out into a perimeter around the radar to repel any attackers
but luckily the action was concentrated on the big artillery
guns far away from our position. The Viet Cong had breached
our wire through the floors of the shops and whorehouses that
had grown up around that side of the base. So much for the
"friendly" Mama-sans with their toothless grins!
finally turned into dawn and the firing stopped--the entire
enemy's force either dead or melted back into the village
population. The wire around the artillery positions was littered
with dead VC, some in pieces. The dirt road that passed by
the base had the "leftovers" of the night's firefight.
Everywhere there were scattered dead children and other civilians,
blooded faces, severed arms, all strewed in the dirt like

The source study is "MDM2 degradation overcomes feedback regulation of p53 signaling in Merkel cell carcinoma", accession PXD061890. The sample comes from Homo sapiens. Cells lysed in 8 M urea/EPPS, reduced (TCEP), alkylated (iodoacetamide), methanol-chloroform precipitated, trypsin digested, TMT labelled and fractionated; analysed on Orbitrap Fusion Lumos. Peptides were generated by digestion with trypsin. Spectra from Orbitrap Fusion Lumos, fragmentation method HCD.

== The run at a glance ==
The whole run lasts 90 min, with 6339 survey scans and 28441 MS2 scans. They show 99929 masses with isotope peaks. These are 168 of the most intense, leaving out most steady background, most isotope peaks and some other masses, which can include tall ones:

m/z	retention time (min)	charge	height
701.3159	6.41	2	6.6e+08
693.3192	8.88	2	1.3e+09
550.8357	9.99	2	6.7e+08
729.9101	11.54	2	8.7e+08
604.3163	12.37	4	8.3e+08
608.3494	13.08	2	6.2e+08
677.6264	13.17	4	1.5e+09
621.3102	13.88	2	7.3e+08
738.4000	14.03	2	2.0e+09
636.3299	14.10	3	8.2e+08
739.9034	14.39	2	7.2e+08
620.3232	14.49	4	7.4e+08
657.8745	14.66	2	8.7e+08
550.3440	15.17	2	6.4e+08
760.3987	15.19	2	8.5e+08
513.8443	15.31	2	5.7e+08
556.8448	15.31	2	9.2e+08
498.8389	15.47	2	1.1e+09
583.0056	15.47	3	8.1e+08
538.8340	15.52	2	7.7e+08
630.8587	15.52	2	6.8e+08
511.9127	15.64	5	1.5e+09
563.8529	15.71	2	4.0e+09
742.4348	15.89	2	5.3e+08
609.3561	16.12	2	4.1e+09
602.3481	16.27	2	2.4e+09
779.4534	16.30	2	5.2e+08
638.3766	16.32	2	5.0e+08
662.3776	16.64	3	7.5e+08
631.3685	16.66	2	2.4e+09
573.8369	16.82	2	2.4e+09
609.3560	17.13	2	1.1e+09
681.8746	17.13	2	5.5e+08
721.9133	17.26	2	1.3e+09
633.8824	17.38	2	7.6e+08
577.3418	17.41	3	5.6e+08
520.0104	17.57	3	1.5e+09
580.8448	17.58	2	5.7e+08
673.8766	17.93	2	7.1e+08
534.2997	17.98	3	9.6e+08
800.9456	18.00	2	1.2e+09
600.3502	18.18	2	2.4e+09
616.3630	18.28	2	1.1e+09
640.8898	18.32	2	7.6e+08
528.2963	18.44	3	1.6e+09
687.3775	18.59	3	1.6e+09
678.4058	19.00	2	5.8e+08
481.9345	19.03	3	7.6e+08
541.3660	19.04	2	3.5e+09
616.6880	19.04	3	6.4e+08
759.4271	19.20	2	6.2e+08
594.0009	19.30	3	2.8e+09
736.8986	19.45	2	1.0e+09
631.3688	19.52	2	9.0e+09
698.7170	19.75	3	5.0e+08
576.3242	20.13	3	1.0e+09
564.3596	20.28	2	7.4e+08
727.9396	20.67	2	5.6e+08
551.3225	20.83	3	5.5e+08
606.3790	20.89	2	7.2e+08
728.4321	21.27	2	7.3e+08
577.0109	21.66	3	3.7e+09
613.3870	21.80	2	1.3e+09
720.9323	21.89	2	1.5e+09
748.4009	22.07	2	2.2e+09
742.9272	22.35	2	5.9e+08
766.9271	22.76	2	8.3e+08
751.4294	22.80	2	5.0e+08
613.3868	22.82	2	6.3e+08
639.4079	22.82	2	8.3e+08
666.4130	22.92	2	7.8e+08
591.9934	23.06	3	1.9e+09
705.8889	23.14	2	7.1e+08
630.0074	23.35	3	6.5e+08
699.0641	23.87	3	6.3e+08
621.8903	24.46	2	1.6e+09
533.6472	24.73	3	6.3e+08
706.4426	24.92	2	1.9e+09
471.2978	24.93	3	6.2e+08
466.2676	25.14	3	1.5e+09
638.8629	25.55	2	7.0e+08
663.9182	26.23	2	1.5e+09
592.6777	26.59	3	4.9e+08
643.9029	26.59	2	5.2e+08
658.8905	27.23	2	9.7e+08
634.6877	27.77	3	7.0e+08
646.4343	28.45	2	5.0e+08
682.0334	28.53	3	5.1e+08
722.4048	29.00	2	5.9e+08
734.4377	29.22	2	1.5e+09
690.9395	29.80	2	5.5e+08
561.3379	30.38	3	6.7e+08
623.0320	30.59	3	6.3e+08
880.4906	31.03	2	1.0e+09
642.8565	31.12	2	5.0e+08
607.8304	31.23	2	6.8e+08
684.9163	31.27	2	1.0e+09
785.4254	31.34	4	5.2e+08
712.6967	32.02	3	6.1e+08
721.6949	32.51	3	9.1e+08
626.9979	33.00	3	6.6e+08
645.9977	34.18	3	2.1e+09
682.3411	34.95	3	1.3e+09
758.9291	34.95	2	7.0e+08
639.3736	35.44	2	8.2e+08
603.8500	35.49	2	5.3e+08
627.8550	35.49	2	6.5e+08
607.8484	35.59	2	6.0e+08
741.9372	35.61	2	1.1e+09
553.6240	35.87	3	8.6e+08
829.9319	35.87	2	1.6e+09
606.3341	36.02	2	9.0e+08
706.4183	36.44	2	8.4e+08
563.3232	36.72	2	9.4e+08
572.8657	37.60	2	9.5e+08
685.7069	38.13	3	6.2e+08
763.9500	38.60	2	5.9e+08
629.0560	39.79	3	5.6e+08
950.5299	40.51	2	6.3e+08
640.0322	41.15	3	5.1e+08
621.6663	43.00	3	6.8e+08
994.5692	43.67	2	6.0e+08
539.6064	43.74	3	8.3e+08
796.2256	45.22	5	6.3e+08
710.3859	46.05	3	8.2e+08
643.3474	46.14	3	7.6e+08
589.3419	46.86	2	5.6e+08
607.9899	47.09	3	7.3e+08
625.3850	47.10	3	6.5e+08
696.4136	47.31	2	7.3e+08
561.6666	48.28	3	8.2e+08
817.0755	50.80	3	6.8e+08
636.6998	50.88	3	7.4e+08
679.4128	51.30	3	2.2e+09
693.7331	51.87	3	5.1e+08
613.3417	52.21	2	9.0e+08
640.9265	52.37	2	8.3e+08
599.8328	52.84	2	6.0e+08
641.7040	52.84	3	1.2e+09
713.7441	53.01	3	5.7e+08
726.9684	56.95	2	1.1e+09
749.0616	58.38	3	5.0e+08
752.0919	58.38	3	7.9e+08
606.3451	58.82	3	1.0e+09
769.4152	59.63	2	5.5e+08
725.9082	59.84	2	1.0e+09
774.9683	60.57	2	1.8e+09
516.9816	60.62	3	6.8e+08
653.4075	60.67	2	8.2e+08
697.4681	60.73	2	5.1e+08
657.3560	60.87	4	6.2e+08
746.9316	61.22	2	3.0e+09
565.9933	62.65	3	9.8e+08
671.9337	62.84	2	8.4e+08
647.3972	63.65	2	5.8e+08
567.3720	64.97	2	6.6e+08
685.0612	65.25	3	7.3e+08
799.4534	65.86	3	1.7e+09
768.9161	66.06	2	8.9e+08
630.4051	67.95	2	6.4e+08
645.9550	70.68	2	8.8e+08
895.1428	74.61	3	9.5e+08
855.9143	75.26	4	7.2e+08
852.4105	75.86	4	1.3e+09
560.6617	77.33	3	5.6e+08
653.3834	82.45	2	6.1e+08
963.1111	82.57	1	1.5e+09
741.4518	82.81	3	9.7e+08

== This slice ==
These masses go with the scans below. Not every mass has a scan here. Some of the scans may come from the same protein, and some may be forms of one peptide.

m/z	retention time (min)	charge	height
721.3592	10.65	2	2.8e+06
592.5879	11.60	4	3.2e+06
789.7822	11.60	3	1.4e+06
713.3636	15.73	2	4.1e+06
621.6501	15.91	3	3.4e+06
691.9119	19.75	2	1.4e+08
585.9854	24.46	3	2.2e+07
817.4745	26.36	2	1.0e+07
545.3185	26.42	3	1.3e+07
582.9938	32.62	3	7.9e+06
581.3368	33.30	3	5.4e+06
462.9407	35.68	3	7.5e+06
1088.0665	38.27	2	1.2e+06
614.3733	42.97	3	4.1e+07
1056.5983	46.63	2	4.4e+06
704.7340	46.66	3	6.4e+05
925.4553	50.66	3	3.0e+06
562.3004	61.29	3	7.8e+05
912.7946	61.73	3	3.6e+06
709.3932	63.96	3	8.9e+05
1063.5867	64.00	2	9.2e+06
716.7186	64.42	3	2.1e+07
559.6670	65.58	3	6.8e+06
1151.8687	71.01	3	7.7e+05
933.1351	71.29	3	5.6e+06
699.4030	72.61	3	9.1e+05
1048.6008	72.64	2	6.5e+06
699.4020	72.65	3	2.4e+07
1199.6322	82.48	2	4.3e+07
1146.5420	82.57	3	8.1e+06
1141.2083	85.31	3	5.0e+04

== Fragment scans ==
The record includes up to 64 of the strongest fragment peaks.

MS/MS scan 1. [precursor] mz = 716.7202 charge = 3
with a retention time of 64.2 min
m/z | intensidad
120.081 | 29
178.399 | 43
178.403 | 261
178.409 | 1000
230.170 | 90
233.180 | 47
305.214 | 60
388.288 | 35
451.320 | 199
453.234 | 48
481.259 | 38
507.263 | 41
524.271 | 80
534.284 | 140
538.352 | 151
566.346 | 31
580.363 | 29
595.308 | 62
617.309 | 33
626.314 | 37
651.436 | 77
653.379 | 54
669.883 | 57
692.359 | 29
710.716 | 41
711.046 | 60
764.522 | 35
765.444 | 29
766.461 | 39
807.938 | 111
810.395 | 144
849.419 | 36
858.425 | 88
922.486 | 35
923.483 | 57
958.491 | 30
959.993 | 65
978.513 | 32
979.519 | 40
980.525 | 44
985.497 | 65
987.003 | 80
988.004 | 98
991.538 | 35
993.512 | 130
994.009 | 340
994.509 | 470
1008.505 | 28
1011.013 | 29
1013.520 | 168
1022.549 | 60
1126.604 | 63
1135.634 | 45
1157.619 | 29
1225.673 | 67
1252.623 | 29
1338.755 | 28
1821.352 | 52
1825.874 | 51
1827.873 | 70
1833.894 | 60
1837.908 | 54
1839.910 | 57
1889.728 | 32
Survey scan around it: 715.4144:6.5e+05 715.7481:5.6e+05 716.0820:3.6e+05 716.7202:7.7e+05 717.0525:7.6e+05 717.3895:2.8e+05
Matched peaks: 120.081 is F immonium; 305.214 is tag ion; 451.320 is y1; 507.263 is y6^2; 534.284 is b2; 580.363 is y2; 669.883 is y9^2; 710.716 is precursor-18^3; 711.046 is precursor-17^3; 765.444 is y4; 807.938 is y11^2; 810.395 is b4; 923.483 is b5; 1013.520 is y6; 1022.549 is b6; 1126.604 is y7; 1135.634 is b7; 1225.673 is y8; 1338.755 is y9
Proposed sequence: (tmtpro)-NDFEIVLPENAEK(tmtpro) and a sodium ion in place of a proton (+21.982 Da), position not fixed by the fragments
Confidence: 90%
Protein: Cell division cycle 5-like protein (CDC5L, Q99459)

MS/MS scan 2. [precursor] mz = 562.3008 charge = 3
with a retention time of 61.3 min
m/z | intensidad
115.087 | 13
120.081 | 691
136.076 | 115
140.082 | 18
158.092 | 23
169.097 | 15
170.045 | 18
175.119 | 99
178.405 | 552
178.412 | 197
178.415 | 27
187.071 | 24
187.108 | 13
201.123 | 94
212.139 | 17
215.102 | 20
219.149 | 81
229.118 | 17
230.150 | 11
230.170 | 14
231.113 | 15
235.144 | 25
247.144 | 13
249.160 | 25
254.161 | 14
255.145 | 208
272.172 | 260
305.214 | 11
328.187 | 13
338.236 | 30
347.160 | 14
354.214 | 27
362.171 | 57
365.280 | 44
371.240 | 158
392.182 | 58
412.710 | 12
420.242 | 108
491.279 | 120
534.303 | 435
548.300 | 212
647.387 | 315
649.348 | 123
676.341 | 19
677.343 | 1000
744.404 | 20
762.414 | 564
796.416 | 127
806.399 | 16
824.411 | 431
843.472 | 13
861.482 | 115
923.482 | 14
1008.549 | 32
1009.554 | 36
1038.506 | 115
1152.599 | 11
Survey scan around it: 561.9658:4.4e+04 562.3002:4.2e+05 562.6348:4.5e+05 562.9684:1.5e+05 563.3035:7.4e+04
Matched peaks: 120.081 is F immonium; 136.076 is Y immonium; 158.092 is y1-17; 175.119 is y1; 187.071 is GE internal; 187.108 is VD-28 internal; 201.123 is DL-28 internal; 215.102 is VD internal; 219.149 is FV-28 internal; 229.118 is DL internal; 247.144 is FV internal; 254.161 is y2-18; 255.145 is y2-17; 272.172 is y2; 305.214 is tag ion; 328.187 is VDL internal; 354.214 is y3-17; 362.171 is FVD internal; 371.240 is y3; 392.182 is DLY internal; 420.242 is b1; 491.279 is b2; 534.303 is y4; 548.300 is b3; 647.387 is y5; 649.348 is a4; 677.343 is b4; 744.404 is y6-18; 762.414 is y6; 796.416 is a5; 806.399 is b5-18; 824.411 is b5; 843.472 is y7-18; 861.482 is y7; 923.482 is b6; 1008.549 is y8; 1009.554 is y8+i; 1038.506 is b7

unloved and discarded dolls. The dogs licked those broken
faces, disturbing the flies. People walked by, afraid and
unseeing, and to the eyes of this fresh faced American "boy",
uncaring. In time the carnage slowly disappeared from the
road but I will never forget that child that lay frozen in
her death scene for three days. I wanted to stop and...but
I drove on by like the rest of the world, afraid to do any
thing in that hostile environment.
My war took
on a radically different direction after that day. I had spoken
with my family a few months earlier on Thanksgiving and my
younger brother, David, had asked me if I had seen any action?
"Have you killed anyone?" he asked? I had told him
"No" because my area was considered "pacified"
that fall of '67. Except for a sniper or those occasional
mortar rounds, it was mostly quite--but TET changed that forever.